2nd March 2013 | Author: Chris Sutor
As announced in the Solar Press, it appears that a tariff is likely to be put onto Chinese imported modules, cells and wafers in an effort to "balance" world trade. This tariff could add an additional 20-60% to module prices, and many within the industry will be wondering whether or not to support the move.
Reports suggest that there has been a subsidising of Chinese manufacturers to ensure their survival amid significant losses. This has led to several key names in the EU and US Solar industries being left in a position from which they cannot compete. A number of these have had to close with significant losses, given that they have not received similar subsidies.
Some manufacturers, for their own survival, have spearheaded campaigns to have tariffs imposed upon certain Chinese goods. This has had a significant impact in the US and is likely to have a significant impact in the EU.
Should this be supported?
At first glance, a fair, balanced trade environment in which all parties can flourish on their own merits would appear to be the best way forward. EU manufacturers could prosper, if they get their strategy correct. All manufacturers have a chance of making a profit, employees are kept in EU manufacturing.
Looking deeper into the situation, however, one can take a different view. If reports of subsidies are correct we are then in the perverse situation that China has been paying for EU renewable energy installations. This means that FIT rates in the EU could be lowered, reducing any “burden” that renewables may place on EU countries. This is, in effect, Chinese subsidising of the EU solar PV market.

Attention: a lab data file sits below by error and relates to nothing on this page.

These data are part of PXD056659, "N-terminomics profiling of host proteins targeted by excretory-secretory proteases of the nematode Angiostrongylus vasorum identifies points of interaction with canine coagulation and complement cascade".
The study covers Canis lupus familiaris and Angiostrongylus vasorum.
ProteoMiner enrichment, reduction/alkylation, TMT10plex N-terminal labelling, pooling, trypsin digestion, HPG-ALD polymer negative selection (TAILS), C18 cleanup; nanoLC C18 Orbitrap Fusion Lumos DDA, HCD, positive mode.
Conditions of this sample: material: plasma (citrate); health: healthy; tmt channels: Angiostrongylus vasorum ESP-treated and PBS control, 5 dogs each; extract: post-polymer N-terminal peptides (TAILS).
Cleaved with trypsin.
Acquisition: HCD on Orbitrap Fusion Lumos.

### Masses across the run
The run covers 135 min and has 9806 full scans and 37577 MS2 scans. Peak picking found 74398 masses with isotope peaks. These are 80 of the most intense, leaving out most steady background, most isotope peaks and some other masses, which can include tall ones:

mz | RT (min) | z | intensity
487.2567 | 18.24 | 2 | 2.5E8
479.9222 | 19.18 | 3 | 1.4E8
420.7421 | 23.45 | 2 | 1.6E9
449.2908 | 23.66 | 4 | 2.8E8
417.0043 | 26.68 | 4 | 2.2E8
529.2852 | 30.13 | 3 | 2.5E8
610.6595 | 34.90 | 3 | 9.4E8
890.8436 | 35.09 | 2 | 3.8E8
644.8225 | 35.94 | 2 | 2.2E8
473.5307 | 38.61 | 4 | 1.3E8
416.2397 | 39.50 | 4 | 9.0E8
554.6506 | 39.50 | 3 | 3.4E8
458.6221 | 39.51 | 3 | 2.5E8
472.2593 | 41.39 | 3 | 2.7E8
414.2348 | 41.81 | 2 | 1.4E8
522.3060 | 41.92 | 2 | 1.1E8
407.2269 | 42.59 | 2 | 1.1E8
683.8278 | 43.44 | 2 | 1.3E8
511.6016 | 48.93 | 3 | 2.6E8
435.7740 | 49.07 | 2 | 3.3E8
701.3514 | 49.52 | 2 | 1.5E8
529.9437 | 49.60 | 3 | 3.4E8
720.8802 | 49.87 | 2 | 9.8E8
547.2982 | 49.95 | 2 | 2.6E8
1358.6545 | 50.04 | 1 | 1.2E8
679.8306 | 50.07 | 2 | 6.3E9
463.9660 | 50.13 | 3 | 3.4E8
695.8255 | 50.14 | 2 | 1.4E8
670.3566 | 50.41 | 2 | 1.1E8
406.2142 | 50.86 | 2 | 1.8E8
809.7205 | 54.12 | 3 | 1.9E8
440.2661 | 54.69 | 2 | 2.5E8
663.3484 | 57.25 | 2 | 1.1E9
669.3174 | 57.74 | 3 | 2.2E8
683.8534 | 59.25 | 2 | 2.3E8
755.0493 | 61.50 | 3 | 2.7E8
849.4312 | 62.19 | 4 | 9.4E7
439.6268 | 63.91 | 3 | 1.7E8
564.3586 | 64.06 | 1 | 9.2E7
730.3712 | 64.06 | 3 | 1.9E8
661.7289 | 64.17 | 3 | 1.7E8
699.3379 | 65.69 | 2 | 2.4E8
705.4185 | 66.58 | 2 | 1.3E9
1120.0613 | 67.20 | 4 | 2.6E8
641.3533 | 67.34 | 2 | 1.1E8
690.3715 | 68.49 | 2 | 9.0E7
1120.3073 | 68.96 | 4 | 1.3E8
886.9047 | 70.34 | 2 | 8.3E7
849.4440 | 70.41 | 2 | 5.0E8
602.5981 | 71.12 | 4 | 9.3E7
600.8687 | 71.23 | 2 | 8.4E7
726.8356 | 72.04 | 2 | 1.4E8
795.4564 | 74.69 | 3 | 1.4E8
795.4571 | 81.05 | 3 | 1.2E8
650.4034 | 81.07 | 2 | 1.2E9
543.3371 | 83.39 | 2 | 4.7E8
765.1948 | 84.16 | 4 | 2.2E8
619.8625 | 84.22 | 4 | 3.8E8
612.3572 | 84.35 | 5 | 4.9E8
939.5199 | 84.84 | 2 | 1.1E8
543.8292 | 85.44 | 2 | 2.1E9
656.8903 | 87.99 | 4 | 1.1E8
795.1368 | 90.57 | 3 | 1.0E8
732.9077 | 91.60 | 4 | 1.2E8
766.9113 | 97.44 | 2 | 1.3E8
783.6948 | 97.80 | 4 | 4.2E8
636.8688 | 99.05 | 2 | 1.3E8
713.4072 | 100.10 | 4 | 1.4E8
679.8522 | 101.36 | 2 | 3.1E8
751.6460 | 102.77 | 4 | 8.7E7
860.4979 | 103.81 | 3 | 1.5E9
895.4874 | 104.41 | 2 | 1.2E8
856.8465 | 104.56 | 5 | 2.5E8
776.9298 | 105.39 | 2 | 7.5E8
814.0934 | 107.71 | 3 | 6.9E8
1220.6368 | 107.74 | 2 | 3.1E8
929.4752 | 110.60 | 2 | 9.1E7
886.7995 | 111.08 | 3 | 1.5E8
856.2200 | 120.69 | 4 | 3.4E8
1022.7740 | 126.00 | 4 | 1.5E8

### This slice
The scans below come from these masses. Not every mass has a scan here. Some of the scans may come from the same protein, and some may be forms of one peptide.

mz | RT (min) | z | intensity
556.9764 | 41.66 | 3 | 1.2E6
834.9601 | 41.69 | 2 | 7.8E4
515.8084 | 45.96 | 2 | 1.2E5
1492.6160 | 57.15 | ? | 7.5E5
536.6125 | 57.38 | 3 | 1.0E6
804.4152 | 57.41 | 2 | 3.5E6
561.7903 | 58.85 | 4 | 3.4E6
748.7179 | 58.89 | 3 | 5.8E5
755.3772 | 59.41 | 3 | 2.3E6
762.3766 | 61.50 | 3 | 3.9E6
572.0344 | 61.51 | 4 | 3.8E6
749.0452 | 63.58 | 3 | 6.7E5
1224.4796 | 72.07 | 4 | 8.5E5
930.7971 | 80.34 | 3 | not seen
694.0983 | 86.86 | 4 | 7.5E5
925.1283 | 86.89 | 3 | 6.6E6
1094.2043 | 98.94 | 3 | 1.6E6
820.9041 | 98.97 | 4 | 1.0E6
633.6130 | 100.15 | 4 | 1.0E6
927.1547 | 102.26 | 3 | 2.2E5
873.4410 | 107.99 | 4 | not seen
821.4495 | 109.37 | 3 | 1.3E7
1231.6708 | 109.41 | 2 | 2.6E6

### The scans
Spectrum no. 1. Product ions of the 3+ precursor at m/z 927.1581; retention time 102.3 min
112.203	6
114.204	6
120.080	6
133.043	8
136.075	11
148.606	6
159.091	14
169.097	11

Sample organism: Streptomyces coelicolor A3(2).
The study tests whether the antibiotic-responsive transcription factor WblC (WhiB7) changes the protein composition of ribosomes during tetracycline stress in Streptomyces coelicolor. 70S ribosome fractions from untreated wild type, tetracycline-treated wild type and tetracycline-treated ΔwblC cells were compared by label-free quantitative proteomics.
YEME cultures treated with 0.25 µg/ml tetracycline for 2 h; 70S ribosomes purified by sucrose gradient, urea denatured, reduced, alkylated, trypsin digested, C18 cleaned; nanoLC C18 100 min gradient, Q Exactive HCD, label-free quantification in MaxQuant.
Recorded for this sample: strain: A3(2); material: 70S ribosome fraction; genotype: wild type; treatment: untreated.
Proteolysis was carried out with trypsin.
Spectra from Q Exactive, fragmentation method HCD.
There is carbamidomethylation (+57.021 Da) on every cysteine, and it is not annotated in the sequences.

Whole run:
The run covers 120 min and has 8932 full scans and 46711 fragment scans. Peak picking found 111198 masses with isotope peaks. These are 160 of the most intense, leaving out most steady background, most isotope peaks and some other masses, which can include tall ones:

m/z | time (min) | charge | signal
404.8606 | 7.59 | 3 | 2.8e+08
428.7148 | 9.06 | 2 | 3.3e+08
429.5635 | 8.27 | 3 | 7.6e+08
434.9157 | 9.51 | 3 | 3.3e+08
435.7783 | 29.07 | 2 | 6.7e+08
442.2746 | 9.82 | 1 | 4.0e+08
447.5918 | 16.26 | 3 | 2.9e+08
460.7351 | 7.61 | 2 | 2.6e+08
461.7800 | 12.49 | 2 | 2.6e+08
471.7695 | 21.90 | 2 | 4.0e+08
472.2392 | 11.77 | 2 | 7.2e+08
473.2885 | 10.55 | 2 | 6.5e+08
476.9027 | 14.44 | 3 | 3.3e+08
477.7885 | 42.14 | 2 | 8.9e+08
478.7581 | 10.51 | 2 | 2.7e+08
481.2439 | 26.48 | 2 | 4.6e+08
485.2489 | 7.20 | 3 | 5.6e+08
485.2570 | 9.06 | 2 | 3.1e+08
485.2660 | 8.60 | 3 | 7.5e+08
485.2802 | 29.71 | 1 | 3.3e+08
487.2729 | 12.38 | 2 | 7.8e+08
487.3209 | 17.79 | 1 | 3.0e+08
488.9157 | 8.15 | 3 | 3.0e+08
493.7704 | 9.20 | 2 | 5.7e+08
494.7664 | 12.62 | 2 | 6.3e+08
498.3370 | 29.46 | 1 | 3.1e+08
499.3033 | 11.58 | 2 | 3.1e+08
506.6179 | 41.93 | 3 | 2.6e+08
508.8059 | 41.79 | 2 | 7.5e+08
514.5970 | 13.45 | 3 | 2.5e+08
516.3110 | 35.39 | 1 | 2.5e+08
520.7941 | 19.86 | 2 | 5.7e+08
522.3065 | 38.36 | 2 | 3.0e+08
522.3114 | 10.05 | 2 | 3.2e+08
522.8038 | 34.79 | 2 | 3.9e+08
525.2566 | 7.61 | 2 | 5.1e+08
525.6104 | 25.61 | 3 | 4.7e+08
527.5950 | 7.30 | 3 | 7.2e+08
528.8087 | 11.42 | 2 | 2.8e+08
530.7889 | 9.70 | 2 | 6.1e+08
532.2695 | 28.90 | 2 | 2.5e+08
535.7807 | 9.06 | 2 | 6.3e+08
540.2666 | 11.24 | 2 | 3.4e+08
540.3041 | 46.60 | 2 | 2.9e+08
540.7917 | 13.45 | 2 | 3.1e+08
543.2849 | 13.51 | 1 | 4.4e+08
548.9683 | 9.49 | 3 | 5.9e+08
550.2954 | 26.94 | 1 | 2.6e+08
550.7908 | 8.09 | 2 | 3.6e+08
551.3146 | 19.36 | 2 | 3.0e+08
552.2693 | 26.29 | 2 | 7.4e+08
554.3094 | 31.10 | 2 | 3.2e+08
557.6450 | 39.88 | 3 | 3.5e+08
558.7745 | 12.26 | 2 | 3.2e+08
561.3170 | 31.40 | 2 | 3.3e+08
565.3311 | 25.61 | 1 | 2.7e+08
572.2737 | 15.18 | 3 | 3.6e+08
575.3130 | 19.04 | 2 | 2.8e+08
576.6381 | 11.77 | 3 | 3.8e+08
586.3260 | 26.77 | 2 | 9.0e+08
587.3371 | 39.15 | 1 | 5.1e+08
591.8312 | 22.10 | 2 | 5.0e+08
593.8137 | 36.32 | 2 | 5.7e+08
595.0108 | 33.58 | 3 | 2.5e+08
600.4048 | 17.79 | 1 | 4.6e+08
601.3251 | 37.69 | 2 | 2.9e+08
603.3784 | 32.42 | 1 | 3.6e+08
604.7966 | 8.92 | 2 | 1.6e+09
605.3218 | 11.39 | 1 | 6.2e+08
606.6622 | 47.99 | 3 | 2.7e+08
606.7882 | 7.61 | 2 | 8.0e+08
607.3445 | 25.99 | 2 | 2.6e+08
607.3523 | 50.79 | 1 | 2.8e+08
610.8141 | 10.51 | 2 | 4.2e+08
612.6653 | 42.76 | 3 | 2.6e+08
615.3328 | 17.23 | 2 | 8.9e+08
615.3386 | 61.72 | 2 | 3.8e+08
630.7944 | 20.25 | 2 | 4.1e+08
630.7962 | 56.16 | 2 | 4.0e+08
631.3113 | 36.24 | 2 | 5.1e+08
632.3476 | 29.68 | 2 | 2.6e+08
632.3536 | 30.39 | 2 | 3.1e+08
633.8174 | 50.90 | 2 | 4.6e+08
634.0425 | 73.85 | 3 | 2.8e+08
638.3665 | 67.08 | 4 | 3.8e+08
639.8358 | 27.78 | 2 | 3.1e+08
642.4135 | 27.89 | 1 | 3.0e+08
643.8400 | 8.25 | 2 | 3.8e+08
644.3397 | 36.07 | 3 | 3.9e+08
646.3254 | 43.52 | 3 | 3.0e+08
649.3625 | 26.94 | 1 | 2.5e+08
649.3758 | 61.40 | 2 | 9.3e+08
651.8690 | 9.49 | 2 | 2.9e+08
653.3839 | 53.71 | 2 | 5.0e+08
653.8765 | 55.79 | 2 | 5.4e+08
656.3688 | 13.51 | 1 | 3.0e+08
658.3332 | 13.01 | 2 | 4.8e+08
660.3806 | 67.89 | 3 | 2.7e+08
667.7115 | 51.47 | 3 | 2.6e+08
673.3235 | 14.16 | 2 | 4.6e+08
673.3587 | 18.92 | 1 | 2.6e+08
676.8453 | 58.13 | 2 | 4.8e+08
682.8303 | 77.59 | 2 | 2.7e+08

Removing the subsidising of EU Solar will have a number of knock-on effects. Firstly, price reduction will reverse. This will put pressure on policy makers to reconsider the FIT rate mechanisms. Increases in FIT rates are not without precedent (France has increased rates previously). Secondly, projects developed in a world of “reducing prices” will need to be renegotiated, amended or postponed. This will knock developer and investor confidence in the market (which was just gaining strength in the UK).
Whether or not the measure is supported will clearly, therefore, depend upon which sub-sector of the industry you are in.
What about the way the action is developing?
By announcing action that is not yet confirmed, and could be subsequently be applied retrospectively (legally, apparently), it would seem that the uncertainty has already taken hold. Not only have large stock inventories now been sold at record rates, but future incoming supplies have been reduced.
Developers here in the UK, trying to complete projects prior to the ROC reduction date and receiving modules after 8th March will face an anxious wait to see if their project costs suddenly increase. For installers on fixed price contracts, perhaps negotiated last year, the effects may be more severe - leading to significant losses.
In a sector where the main volume of business is based upon significant investment that can take many months to put in place, this level of uncertainty over a three month period may ultimately do significant harm to the wider EU solar industry.
Ultimately, the tariffs (and even the threat of tariffs) are set to be implemented in a similar way to the FIT reductions in the UK at the end of 2011. The effects then were significant and the effects this time look set to be just as significant - depending upon where you sit in the PV sector.
Share and comment: